LIZZ: We were given the option to have CVS or an amnio, which are both invasive chromosome testing that carries a small chance of causing a miscarriage. Being Christians, we felt that we did not want to endanger the life of our baby because he or she was given to us by God. The third option we were given was to seek a termination, which again wasn’t something we even considered. The final option was to have regular scans and close monitoring, which is what we chose. What was perhaps one of the most upsetting parts of this pregnancy was that we could have asked for a termination up to 32 weeks, despite not having an actual diagnosis. I wonder how many babies have their life ended deliberately when they have been typical and healthy babies. Only 6% of babies diagnosed with Down’s syndrome in the pregnancy are actually born; 94% will be terminated or not survive.
JON: Asa Jonathan Shaw was born exactly a week early, on the 6th July 2012 at 8.02pm. The labour was very quick, with Asa arriving 20 minutes after getting to the hospital! After this birth, it was evident he had swallowed meconium (baby’s first poo). A few minutes after he was born, he was taken to the neonatal unit as he had breathing difficulties and needed the C-PAP (breathing machine). We weren’t able to hold him, which was very sad.
Later that evening when we finally got to see our son around 11pm, he looked very different. He looked swollen and he didn’t look like our son. Lizz asked the nurse caring for him whether he had Down’s syndrome. She confirmed that he had some of the usual features of Down’s syndrome, but that a doctor would see us the next day.
LIZZ: That first night of Asa’s life was extremely painful. I have never felt so alone in my life. I was missing Jon and Emelia terribly, and being separated from my newborn baby was heartbreaking. It remember thinking that it didn’t seem fair that he may have Down’s syndrome AND be poorly in Intensive care. I prayed and prayed, and prayed some more, singing worship songs and hymns through the night, in between dozing and being woken for my obs.
The next day the doctor met with Jon and I, and confirmed that he thought that Asa had Down’s syndrome. It seemed like all our dreams had been shattered and we were devastated to be honest. We gave consent for the necessary bloods to be taken to test Asa’s chromosomes, signing the forms in a haze, trying to appear strong.
That night when Jon left me alone in the hospital was also a very difficult night. I don’t think I’ve ever cried so much in my life. Those first 2 days of our son’s life I could barely stop the tears flowing. My eyes remained puffy from lack of sleep and salty tears. I’m rather embarrassed to admit this to you as I still feel guilt over my initial reaction to this news…
If I could go back in time, I would change our approach in the pregnancy and our reactions to Asa’s diagnosis – I would have done our research on what life with Down’s syndrome is like today. I would have seen that in fact Down’s syndrome isn’t so scary after all. I would have seen that there is a lot of support for kids with Down’s these days, that most go to mainstream school, pass exams, have jobs, have relationships and live normal lives, just like their peers.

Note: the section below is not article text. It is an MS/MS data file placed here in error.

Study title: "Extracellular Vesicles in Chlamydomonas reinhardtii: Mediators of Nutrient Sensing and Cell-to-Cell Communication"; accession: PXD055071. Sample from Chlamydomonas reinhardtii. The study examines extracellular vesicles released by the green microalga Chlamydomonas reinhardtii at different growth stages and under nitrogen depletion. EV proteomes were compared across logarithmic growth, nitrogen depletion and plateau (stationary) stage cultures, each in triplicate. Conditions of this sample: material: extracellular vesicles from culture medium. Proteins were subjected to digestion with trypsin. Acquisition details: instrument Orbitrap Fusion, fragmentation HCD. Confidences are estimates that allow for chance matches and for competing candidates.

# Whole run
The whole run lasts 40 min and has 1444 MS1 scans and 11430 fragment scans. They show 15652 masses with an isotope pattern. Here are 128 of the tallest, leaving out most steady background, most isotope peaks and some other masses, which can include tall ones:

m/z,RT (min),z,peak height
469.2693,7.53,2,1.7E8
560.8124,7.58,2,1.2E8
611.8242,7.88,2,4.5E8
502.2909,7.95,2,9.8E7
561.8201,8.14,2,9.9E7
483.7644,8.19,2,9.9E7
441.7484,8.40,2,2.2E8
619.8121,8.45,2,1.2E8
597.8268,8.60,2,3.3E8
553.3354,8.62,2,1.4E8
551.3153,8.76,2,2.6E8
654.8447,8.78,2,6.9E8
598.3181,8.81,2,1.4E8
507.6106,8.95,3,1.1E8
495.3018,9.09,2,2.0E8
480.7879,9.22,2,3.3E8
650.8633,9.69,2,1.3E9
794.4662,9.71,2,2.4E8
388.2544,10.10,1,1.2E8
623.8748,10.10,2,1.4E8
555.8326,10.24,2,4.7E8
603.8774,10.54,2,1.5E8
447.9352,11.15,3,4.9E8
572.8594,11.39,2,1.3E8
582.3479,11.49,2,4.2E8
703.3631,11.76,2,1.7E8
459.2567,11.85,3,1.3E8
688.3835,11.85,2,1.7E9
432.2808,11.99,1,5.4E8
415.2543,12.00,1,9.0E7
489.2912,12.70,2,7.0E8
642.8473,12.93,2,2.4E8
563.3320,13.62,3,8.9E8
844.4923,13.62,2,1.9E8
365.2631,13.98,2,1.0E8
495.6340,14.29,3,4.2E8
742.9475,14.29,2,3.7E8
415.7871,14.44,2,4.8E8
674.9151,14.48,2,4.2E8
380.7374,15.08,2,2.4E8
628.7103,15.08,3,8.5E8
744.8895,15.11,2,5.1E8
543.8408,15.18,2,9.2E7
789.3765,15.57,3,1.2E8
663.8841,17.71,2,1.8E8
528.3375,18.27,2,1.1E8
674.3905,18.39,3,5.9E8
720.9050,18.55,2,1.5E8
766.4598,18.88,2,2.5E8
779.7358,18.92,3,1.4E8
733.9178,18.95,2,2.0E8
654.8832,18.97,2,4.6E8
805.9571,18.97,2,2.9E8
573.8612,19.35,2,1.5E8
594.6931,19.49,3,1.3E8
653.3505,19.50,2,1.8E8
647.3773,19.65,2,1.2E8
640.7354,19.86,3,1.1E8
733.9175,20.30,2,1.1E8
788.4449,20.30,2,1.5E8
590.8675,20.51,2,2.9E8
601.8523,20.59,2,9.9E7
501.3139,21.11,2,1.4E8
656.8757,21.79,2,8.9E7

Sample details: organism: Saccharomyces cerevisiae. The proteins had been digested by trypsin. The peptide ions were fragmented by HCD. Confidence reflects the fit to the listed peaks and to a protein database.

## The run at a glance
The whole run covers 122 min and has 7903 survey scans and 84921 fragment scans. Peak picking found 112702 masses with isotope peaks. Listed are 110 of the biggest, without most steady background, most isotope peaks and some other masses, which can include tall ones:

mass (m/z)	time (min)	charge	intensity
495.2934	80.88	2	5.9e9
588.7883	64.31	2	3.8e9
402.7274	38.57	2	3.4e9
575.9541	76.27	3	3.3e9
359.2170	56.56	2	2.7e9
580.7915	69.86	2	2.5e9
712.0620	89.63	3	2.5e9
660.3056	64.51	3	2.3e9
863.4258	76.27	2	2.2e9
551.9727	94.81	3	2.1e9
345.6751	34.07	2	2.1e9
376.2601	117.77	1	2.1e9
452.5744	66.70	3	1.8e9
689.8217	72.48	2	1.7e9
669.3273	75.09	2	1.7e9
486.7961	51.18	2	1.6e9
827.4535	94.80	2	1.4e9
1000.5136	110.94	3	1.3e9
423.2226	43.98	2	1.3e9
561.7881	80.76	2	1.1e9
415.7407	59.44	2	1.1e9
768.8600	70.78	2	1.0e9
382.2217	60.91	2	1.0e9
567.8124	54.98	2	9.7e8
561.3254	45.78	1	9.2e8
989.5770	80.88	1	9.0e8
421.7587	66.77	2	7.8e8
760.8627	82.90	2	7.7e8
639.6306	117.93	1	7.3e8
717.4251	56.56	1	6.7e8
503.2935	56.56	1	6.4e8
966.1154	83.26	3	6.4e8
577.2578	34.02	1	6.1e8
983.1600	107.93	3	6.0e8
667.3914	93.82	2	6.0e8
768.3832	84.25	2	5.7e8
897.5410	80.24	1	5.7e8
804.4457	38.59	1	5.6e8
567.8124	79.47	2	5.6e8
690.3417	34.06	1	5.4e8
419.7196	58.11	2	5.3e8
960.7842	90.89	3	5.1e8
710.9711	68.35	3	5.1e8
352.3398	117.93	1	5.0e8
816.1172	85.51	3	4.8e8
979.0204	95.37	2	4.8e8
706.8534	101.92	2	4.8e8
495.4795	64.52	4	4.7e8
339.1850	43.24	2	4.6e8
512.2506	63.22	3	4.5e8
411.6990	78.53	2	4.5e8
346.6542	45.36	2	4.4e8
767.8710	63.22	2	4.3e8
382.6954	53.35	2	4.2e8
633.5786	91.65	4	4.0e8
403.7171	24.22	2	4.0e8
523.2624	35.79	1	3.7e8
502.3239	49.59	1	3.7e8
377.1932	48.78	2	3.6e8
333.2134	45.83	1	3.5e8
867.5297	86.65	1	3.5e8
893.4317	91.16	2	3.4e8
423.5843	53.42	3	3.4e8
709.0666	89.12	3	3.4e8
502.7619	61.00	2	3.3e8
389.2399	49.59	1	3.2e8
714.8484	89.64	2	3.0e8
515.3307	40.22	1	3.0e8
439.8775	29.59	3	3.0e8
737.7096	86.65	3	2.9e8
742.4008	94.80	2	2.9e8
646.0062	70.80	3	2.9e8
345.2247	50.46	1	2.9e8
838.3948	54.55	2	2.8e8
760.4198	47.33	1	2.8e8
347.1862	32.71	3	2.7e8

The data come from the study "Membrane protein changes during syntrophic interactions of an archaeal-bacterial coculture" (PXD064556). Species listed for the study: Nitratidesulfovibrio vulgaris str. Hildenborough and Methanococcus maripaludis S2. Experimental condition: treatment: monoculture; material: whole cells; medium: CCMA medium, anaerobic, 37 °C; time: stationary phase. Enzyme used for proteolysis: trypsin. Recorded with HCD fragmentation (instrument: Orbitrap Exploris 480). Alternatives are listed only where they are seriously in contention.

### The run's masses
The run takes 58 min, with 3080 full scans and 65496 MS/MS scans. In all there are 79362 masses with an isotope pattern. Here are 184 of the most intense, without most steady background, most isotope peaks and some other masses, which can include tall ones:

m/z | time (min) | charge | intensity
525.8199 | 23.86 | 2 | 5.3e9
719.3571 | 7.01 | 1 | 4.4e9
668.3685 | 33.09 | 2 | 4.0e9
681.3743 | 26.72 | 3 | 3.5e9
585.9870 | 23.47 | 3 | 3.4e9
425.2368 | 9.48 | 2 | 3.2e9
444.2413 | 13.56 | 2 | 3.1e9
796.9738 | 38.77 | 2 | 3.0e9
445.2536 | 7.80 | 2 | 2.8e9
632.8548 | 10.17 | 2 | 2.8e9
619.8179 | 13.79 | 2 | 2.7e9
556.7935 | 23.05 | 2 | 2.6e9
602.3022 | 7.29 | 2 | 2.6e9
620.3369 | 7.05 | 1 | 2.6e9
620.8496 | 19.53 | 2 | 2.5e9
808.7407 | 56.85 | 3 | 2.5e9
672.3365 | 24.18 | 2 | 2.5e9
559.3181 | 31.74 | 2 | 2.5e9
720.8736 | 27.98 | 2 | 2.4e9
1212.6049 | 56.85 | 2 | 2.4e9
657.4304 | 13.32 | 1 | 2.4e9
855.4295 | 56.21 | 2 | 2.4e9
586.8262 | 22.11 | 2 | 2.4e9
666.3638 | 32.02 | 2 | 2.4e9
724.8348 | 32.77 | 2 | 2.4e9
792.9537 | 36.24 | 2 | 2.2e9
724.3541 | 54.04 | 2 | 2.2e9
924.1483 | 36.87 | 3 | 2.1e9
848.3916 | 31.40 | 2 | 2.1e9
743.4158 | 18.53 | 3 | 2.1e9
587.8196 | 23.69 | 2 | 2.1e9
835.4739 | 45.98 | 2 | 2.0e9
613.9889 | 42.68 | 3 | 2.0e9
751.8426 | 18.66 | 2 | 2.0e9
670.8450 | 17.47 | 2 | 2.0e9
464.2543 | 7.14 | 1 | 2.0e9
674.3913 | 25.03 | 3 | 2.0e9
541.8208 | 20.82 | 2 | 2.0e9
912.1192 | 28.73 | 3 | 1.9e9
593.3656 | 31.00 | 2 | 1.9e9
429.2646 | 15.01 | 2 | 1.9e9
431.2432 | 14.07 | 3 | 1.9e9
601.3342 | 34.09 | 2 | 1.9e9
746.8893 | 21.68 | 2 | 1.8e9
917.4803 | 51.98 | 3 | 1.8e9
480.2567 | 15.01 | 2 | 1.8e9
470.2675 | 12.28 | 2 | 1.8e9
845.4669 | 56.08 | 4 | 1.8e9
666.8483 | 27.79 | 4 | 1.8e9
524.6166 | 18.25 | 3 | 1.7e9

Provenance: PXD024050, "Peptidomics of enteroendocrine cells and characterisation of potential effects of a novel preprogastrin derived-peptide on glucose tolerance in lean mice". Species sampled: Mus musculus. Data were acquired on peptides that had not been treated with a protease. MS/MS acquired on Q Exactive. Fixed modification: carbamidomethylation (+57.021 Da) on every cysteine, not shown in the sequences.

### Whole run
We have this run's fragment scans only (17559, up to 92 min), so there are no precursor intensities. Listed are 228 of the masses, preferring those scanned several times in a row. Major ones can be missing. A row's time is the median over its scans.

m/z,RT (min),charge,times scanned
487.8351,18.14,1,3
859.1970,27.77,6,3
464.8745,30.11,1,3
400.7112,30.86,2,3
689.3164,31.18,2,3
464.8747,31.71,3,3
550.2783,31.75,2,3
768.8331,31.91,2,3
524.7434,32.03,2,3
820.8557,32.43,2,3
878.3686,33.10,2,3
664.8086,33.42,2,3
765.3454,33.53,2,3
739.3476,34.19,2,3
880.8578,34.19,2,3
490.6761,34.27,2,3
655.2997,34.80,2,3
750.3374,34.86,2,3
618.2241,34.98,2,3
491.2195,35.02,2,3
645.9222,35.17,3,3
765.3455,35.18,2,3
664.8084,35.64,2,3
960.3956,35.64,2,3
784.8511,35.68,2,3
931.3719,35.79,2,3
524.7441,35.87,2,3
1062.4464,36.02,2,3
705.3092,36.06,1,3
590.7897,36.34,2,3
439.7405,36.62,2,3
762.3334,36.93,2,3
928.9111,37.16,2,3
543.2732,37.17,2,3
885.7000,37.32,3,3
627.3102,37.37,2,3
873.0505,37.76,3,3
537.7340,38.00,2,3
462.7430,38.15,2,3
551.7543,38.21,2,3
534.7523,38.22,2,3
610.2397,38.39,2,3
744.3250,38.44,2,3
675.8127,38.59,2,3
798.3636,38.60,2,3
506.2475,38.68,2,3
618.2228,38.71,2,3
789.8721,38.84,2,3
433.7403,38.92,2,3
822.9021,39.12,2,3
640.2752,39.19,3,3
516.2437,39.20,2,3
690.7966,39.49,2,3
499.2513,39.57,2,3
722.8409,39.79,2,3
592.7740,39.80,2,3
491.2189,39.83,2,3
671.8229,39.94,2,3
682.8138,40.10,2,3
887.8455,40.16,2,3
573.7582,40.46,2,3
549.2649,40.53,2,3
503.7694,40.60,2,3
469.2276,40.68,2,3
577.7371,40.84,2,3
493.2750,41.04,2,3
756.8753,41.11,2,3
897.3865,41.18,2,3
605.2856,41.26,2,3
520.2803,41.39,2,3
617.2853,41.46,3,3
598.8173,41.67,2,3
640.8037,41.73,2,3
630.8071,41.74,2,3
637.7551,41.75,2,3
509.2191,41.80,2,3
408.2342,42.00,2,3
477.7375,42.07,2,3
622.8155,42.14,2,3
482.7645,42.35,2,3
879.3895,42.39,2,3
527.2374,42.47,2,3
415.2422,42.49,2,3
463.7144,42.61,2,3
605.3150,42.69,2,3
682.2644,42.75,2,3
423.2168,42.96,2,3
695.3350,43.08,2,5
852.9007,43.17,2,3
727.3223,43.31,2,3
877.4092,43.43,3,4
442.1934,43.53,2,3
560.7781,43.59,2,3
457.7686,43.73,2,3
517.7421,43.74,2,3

JON: On the 13th July, Asa was diagnosed with Down’s syndrome – or trisomy 21 as its also known. By this time, we knew it for ourselves, we saw it in his eyes. It was no big surprise by then. Asa was still in the neonatal unit, in intensive care. He had an infection due to him swallowing his poo, a seizure 24 hours after birth, stomach aspirates and problems feeding. He had an NG tube fitted, and needed stomach and bowel x-rays. Asa remained in the neonatal unit for 4 weeks and 1 day, coming home on my mum and dad’s golden wedding anniversary – what a nice surprise!
LIZZ: Here we are now, 8 months later. Asa is just our healthy baby boy. He already has a great personality, he is always smiling (well, most of the time), and adores his big sister…but maybe that will change if Emelia tries to put make up on him, dress him up or pinch his toys – just like any other sibling relationship!
We know that regarding Asa’s Down’s syndrome that there will be difficulties ahead, we’re not naive to think otherwise, but Down’s syndrome does not and WILL not define him. It is just a part of who he is. He doesn’t ‘suffer’ with Down’s syndrome, nor is he ‘a Down’s baby’. He is just Asa. Our son.
The song that Lorna sang earlier was such a challenge to me when I first heard it when Asa was still in hospital. Each time I listen to it, it is challenging – and changing – my perceptions of what a blessing from God means. Sometimes we ask God for seemingly ‘good’ things, like health and protection, but what if God has other plans for us and we just can’t see it? This doesn’t mean that God hasn’t answered our earnest prayers; it just means He has a better way.
This song challenges what we think of as blessings. What if blessings come through unexpected things? What if blessings come from painful situations we need to go through? God knows what is best for us and He is in control. I don’t have all the answers. I know that God has a purpose for Asa, just as much as He does for each of us. I know that Asa, like Emelia, will be a blessing to us. That he will teach us many things. That our life is going to be a little different than expected, a more ‘scenic’ route perhaps. But that is ok. We will be ok! We ARE and will be, blessed, in ways we can’t yet even imagine…
JON: We’re grateful to God for giving us these two wonderful children, we are incredibly blessed. We have a great support network here in Bethesda and with our families, who will help us raise our children to know and love God. We’re so grateful for all the love and support that has been shown to our family. Thanks everyone for coming today, and making our day so special.
If you’d like to follow our family’s journey, particularly about Asa and Emelia, then feel free to check out our BLOG at down with Asa.com